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Italian 3 (LL2B6)



Entry requirements: 3-5 years of prior study in Italian, or successful completion of Italian 2/Italian beginners accelerated.

Students with a good grade (minimum A) in GCSE can enter this level if they are motivated and/or wish to progress to B1+/B2 in CEFR over two years (by studying Italian 3 with Italian 4 in the following year or by studying Italian intermediate accelerated), in order to study or work in Italy.

Main Objectives:

These modules are designed to help to prepare students to participate more actively in work, study and social contexts in Italian-speaking countries and to begin to read texts of various registers.


30 CREDITS, also available for 24 CREDITS.


One 2-hour language class each week for 21 weeks.

Students are reminded that 1 credit = 10 hours of study, therefore the minimum expected amount of study is 240 hours, which averages over 10 hours per week. A substantial amount of independent study is therefore required. Students can make use of Moodle (a virtual learning environment) to facilitate this.


Laura Mantovani

Course Text-books (must be bought by student):

  • Nuovo Espresso 3, book + DVD ROM . Alma Edizioni. ISBN: 9788861823389
  • NEW ITALIAN GRAMMAR IN PRACTICE, S. Nocchi, ALMA Edizioni, ISBN: 9788861824287

These books can be purchased from the University Bookshop, telephone: (024) 7652 3388.

English-Italian Dictionary recommended.

Course Description

The primary aim of these modules is to enable students to communicate effectively at a reasonable level in everyday, predictable situations likely to be met in work or study situations in Italy.

Equally important aims are to help students acquire confidence in using Italian, with due regard to accuracy of grammar and syntax and to familiarise them with essential reading techniques that will support further independent study of the written language.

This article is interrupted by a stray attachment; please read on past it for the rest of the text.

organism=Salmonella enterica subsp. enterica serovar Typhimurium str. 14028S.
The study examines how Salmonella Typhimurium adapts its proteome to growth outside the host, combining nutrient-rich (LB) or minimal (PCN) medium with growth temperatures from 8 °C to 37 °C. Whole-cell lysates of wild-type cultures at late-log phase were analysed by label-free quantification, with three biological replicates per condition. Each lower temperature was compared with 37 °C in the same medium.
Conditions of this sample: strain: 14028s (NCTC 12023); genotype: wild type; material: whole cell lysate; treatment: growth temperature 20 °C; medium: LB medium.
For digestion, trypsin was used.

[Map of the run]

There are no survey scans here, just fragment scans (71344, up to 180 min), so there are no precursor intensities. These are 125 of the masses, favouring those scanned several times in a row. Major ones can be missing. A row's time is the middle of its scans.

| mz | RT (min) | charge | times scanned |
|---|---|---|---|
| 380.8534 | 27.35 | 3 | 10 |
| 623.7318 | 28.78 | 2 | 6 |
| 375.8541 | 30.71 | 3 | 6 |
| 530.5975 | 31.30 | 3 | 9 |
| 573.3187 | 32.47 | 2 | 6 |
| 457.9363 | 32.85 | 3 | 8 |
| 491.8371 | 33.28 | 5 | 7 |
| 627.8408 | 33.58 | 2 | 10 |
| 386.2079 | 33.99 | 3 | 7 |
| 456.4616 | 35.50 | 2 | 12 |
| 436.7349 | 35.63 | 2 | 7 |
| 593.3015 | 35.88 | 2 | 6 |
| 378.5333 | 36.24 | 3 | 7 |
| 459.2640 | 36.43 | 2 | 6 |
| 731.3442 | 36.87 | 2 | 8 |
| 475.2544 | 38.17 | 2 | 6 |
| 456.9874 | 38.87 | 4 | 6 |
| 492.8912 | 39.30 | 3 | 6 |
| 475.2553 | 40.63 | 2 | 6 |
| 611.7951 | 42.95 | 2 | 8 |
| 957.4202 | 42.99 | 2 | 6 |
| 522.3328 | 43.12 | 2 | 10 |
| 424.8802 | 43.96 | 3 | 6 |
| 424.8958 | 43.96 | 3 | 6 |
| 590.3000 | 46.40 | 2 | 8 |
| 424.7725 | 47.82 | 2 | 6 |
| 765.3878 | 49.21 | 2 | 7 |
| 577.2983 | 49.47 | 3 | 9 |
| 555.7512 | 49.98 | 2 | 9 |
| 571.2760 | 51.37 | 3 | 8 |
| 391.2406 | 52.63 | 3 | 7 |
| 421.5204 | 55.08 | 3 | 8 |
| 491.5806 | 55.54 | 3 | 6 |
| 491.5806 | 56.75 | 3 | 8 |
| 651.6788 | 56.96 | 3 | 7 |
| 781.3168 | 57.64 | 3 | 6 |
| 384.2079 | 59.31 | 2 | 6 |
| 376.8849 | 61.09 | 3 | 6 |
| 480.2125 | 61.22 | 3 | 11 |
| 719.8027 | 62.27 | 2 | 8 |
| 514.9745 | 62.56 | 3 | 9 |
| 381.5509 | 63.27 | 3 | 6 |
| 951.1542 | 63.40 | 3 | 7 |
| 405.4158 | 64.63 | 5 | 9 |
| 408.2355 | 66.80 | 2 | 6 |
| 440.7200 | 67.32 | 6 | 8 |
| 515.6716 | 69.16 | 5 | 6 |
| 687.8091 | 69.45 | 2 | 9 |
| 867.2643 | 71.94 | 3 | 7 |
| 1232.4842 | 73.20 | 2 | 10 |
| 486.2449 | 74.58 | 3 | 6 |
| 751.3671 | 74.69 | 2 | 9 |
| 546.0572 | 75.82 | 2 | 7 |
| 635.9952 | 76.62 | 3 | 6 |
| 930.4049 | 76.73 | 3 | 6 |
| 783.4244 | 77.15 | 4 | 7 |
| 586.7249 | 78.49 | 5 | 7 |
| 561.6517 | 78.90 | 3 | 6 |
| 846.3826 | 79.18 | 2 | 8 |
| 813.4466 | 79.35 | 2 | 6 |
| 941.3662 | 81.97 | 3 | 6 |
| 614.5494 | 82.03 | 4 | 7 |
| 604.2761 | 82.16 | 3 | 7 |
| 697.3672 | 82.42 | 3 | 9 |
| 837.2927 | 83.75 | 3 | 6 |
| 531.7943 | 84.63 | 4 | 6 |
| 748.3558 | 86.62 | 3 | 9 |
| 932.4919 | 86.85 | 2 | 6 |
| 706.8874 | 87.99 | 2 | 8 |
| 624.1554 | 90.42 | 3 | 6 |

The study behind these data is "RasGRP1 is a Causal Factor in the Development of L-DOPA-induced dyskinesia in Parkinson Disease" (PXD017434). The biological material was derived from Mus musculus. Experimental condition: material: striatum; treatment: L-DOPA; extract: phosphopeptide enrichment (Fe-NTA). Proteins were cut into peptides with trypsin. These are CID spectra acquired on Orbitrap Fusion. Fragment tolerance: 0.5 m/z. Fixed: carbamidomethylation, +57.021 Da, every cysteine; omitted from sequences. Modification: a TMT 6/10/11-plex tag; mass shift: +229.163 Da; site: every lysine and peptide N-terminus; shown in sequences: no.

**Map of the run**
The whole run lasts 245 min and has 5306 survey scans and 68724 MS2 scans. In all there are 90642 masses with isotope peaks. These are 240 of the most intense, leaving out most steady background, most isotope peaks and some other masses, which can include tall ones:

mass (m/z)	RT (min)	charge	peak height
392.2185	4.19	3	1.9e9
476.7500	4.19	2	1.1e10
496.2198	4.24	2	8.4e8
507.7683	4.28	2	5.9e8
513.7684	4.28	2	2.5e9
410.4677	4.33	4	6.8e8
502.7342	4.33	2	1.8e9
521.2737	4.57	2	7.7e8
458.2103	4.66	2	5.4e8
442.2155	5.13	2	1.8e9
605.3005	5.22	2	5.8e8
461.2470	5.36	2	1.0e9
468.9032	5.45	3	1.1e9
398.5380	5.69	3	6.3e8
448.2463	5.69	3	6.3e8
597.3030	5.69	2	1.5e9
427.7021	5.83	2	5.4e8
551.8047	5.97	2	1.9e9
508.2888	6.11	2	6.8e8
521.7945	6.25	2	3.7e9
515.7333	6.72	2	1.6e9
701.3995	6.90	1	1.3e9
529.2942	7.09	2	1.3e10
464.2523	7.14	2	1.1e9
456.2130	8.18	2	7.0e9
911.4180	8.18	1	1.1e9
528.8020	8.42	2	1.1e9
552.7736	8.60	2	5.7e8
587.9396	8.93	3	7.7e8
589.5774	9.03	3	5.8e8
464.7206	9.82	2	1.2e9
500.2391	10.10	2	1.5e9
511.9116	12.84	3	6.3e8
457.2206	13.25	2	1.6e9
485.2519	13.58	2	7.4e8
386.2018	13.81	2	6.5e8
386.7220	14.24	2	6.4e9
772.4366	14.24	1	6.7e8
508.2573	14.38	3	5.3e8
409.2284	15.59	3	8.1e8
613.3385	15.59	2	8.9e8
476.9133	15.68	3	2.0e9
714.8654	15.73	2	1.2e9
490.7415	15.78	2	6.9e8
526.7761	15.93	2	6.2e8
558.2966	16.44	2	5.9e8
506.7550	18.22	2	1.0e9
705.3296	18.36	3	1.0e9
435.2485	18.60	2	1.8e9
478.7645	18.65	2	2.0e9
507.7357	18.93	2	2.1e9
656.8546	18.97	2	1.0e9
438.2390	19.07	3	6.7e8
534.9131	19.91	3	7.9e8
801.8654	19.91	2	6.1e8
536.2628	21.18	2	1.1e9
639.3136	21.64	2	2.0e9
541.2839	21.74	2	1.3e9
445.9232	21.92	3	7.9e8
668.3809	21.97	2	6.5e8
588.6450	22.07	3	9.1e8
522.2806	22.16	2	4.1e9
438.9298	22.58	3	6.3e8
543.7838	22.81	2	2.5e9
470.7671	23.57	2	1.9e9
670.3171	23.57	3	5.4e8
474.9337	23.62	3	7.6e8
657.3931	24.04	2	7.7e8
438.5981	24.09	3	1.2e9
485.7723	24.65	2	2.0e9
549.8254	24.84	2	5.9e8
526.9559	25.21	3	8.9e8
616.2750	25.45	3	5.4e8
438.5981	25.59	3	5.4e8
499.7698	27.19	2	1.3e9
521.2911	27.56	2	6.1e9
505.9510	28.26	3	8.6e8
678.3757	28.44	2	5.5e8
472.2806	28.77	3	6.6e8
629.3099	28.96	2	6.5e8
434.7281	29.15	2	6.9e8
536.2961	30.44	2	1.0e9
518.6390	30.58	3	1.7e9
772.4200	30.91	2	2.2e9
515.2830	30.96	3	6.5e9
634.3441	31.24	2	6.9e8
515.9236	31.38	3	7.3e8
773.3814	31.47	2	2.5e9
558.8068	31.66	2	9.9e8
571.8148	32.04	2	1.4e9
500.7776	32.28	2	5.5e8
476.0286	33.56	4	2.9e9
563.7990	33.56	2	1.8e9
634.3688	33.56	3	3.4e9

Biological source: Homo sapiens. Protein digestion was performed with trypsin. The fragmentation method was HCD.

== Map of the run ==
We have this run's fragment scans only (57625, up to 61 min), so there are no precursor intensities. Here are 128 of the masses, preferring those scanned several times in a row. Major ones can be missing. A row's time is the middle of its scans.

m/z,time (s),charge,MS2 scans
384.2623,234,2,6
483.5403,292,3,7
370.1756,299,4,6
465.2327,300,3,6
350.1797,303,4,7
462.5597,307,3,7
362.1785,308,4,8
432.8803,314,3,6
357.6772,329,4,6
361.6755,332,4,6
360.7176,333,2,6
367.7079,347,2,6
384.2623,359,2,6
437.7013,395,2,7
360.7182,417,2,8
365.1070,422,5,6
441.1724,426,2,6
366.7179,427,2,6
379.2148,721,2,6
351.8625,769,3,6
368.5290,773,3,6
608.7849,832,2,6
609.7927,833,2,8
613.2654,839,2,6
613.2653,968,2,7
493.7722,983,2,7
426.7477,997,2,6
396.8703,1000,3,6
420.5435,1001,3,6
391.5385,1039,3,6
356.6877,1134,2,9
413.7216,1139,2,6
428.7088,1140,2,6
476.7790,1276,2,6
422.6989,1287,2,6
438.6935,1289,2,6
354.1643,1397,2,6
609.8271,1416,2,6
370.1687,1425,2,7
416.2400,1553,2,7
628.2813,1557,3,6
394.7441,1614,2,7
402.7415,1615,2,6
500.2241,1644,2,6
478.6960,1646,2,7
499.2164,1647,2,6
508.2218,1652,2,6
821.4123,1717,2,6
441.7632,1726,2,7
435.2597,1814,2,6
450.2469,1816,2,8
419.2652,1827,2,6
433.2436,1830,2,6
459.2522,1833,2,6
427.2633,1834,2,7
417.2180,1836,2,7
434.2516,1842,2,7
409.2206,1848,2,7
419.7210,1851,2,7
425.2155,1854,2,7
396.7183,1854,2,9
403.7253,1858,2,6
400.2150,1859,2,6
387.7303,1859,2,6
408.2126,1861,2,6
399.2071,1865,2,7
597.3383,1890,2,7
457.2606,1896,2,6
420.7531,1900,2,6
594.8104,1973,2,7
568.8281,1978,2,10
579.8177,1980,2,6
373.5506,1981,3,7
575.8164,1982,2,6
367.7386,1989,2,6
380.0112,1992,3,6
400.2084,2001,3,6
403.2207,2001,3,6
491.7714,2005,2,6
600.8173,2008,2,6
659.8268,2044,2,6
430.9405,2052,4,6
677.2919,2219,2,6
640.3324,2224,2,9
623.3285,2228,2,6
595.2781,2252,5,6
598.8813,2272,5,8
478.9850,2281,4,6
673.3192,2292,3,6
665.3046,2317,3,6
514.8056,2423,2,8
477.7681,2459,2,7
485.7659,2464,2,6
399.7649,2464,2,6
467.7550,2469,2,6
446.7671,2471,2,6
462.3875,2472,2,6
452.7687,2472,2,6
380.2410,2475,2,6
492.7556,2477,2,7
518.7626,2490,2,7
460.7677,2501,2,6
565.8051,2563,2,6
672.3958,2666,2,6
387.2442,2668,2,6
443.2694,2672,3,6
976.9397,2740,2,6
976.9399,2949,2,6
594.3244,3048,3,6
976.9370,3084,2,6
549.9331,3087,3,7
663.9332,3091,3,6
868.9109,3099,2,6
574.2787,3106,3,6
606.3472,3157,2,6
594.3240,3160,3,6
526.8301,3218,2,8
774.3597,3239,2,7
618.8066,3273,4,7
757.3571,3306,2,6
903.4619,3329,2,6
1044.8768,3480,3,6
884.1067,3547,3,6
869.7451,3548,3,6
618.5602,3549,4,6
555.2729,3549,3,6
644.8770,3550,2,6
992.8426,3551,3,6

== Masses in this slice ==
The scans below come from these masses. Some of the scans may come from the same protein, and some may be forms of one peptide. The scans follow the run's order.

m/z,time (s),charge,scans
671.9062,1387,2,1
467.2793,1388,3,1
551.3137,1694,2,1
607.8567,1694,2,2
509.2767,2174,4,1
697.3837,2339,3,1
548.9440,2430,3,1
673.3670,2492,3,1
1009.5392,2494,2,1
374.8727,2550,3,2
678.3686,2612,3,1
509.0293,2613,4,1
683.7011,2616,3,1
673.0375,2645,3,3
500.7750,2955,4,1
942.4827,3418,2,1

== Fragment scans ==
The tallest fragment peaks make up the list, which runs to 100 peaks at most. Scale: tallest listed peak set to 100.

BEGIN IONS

Learning Outcomes

By the end of the module, students should be able to:

  • apply a basic knowledge of grammar appropriate to the level
  • apply strategies for understanding gist, specific information, and opinions
  • deal with most situations likely to arise when travelling
  • understand the main points on familiar matters regularly encountered
  • understand texts dealing with descriptions of events and feelings, and with work-related language
  • enter unprepared into conversation, and describe experiences and events and give reasons for opinions
  • produce text on topics which are familiar or of personal interest

By the end of the course, students should be able to perform many tasks at Level B1 Independent user (threshold) of the Common European Framework.


The syllabus will include the following:

Communicative skills

This module will cover items such as: expressing wishes, giving advice; describing personal anecdotes; reporting other people’s words, giving opinions; justifying actions; expressing agreement and disagreement; talking about celebrations.


This module will cover items such as: the use of adjectives and adverbs, The use of the Preterite, the Perfect and Imperfect Tenses to recount past events in a range of situations, the conditional, direct and indirect object pronouns, the subjunctive, the gerund, reported speech.


Some of the topics to be discussed in this module include: travelling, leisure activities, food, design, sports, traditions, the environment.